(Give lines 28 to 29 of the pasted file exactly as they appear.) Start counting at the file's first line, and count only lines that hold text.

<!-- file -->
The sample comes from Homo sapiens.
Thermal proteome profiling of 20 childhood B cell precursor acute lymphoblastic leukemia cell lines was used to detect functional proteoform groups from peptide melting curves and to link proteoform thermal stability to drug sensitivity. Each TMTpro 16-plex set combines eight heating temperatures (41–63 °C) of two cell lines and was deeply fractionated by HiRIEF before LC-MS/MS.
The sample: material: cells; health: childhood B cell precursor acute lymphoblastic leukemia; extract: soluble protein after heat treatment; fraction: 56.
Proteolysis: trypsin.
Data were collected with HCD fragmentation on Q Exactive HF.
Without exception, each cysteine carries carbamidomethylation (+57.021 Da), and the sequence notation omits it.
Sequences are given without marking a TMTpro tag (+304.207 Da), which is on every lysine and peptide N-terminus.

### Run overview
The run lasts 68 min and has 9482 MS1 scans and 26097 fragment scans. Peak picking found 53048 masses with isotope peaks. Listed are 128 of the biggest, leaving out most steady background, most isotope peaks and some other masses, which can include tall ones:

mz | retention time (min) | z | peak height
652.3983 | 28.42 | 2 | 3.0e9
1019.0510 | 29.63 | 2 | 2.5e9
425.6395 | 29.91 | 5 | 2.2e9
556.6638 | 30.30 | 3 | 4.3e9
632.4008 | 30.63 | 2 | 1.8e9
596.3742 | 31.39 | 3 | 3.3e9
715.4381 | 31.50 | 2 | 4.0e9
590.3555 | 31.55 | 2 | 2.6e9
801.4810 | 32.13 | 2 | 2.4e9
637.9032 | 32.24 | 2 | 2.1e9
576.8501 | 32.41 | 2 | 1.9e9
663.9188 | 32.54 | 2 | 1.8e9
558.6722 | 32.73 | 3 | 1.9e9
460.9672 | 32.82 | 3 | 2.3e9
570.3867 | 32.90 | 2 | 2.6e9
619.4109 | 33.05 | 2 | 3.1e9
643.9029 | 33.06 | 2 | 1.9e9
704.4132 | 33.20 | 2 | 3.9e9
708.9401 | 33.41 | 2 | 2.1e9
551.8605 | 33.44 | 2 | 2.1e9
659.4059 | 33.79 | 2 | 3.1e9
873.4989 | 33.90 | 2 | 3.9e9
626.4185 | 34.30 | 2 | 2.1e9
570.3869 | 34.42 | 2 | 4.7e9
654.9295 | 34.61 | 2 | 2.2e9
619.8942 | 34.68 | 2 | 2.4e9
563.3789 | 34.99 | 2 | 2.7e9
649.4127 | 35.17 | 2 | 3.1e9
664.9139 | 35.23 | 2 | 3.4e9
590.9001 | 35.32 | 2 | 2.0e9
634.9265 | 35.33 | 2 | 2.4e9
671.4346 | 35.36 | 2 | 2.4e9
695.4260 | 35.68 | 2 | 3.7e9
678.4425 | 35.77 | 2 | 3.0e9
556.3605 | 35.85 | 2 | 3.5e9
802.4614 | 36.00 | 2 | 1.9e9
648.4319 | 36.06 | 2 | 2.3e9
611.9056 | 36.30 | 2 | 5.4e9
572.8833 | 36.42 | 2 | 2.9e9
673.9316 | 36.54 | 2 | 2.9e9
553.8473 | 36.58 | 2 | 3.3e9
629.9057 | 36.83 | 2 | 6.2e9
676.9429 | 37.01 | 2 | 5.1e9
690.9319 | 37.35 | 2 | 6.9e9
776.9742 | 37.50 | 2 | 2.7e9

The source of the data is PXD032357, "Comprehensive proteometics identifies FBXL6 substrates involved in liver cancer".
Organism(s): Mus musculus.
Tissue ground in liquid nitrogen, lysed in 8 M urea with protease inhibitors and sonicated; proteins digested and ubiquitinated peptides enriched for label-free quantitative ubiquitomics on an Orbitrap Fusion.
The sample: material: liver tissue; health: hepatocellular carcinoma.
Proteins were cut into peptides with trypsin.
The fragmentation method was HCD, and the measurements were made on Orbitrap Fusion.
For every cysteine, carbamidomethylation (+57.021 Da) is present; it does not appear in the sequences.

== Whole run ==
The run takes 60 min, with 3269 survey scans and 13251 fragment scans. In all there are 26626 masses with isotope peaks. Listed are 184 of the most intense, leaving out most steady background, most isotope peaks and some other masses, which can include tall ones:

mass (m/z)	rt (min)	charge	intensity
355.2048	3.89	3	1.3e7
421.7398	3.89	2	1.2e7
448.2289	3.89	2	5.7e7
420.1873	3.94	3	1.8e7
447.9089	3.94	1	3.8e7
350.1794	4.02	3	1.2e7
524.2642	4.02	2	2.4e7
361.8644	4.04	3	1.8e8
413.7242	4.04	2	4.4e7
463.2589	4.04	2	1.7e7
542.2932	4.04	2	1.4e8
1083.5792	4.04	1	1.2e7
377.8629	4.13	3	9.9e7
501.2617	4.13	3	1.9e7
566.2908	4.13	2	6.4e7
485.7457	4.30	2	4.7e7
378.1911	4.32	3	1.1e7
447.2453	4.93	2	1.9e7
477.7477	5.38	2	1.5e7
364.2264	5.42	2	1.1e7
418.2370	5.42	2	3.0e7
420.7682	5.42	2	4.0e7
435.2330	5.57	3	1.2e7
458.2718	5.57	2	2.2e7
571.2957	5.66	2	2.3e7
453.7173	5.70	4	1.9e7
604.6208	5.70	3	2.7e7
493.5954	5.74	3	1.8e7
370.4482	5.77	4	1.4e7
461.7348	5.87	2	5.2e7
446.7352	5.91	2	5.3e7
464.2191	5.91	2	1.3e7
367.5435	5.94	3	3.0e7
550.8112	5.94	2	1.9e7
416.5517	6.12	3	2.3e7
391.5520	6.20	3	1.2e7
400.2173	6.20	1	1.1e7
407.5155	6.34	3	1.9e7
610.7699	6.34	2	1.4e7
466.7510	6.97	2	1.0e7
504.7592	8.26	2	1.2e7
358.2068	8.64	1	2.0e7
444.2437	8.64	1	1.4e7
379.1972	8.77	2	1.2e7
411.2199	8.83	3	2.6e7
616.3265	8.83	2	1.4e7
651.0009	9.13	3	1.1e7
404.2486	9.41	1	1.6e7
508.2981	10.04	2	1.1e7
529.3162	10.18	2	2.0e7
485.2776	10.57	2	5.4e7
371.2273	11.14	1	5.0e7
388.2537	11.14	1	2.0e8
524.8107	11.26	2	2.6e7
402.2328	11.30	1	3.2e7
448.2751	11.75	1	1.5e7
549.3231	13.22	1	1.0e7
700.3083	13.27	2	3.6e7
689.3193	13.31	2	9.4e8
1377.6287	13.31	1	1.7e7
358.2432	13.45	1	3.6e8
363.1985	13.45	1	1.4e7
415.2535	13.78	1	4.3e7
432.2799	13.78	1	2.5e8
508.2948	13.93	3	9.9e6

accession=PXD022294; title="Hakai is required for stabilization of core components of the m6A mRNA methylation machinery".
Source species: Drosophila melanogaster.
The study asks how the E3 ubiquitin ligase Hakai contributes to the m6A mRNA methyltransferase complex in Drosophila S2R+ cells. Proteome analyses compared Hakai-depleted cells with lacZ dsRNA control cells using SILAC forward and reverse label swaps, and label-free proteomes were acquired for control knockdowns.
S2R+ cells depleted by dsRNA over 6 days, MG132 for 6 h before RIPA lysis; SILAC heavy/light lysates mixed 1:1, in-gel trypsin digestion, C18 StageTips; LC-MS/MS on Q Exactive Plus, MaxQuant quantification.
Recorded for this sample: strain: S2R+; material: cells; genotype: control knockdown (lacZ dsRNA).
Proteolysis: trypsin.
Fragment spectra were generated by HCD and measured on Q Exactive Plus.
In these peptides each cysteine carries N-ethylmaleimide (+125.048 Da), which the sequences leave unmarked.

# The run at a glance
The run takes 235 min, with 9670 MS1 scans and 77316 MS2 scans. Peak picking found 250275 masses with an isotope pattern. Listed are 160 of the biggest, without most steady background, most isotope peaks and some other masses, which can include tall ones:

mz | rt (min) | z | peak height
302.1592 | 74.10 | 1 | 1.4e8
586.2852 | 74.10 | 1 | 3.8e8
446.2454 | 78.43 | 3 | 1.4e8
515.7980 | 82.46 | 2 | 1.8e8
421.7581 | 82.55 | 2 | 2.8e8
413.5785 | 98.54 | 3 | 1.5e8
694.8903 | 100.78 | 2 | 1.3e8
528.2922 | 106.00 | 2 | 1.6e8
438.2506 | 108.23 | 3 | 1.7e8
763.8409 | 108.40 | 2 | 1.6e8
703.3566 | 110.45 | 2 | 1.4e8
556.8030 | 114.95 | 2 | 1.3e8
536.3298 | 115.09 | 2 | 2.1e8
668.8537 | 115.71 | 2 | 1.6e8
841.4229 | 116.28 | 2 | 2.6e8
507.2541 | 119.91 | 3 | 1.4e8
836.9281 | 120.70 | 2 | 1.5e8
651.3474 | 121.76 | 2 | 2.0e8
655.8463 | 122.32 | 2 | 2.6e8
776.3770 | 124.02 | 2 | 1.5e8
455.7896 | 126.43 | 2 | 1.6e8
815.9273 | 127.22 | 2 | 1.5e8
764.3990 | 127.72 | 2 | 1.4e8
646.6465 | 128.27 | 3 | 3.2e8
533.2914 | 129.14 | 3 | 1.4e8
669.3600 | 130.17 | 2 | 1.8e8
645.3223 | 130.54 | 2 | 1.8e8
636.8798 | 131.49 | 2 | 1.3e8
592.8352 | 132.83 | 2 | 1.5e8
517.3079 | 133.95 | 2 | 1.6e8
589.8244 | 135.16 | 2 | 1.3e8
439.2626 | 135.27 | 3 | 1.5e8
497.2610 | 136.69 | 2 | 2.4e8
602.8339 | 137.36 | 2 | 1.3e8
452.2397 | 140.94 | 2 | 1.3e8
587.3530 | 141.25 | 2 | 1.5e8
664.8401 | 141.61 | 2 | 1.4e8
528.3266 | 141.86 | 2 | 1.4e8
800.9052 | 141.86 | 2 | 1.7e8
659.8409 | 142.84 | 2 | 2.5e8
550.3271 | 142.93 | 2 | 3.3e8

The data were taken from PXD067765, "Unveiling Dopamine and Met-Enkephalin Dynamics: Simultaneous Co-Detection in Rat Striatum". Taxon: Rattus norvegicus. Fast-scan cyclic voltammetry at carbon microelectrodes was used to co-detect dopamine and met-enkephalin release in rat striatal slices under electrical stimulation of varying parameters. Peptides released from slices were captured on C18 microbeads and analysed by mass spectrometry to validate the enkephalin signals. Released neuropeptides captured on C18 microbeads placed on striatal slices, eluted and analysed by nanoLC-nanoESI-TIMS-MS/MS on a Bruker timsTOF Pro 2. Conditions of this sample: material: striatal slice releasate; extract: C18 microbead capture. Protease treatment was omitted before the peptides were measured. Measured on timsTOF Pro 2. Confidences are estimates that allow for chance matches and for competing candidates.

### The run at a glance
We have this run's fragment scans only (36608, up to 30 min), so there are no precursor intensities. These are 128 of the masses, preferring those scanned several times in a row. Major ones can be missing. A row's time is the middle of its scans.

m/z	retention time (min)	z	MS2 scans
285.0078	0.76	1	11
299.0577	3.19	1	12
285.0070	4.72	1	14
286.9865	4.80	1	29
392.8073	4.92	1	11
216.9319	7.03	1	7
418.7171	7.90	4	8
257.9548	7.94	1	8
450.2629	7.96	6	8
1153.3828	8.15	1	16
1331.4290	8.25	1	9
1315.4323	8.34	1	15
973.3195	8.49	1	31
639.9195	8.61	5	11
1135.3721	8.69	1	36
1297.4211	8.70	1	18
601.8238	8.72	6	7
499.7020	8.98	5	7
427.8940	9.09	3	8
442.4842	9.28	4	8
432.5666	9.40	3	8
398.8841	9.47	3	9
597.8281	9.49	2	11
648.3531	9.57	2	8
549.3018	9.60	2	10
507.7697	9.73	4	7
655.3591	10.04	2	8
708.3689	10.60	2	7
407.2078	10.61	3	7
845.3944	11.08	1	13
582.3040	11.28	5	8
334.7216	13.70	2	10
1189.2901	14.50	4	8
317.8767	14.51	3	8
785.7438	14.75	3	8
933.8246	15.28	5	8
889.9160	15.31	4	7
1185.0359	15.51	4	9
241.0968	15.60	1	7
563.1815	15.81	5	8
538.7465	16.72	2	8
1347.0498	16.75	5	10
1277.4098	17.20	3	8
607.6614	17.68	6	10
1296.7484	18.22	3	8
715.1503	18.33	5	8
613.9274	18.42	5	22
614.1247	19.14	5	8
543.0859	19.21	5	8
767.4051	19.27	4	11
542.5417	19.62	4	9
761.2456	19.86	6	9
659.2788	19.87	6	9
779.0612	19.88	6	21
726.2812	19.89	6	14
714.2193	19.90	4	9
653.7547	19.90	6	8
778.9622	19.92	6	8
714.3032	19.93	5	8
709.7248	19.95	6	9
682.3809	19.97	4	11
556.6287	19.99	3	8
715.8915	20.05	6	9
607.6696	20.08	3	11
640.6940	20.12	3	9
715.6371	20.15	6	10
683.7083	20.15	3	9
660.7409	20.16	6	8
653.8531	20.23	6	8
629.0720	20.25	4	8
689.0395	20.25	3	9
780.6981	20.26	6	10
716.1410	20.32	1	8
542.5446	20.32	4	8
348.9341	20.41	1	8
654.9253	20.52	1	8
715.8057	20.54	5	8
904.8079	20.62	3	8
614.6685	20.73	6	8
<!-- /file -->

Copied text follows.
704.4132 | 33.20 | 2 | 3.9e9
708.9401 | 33.41 | 2 | 2.1e9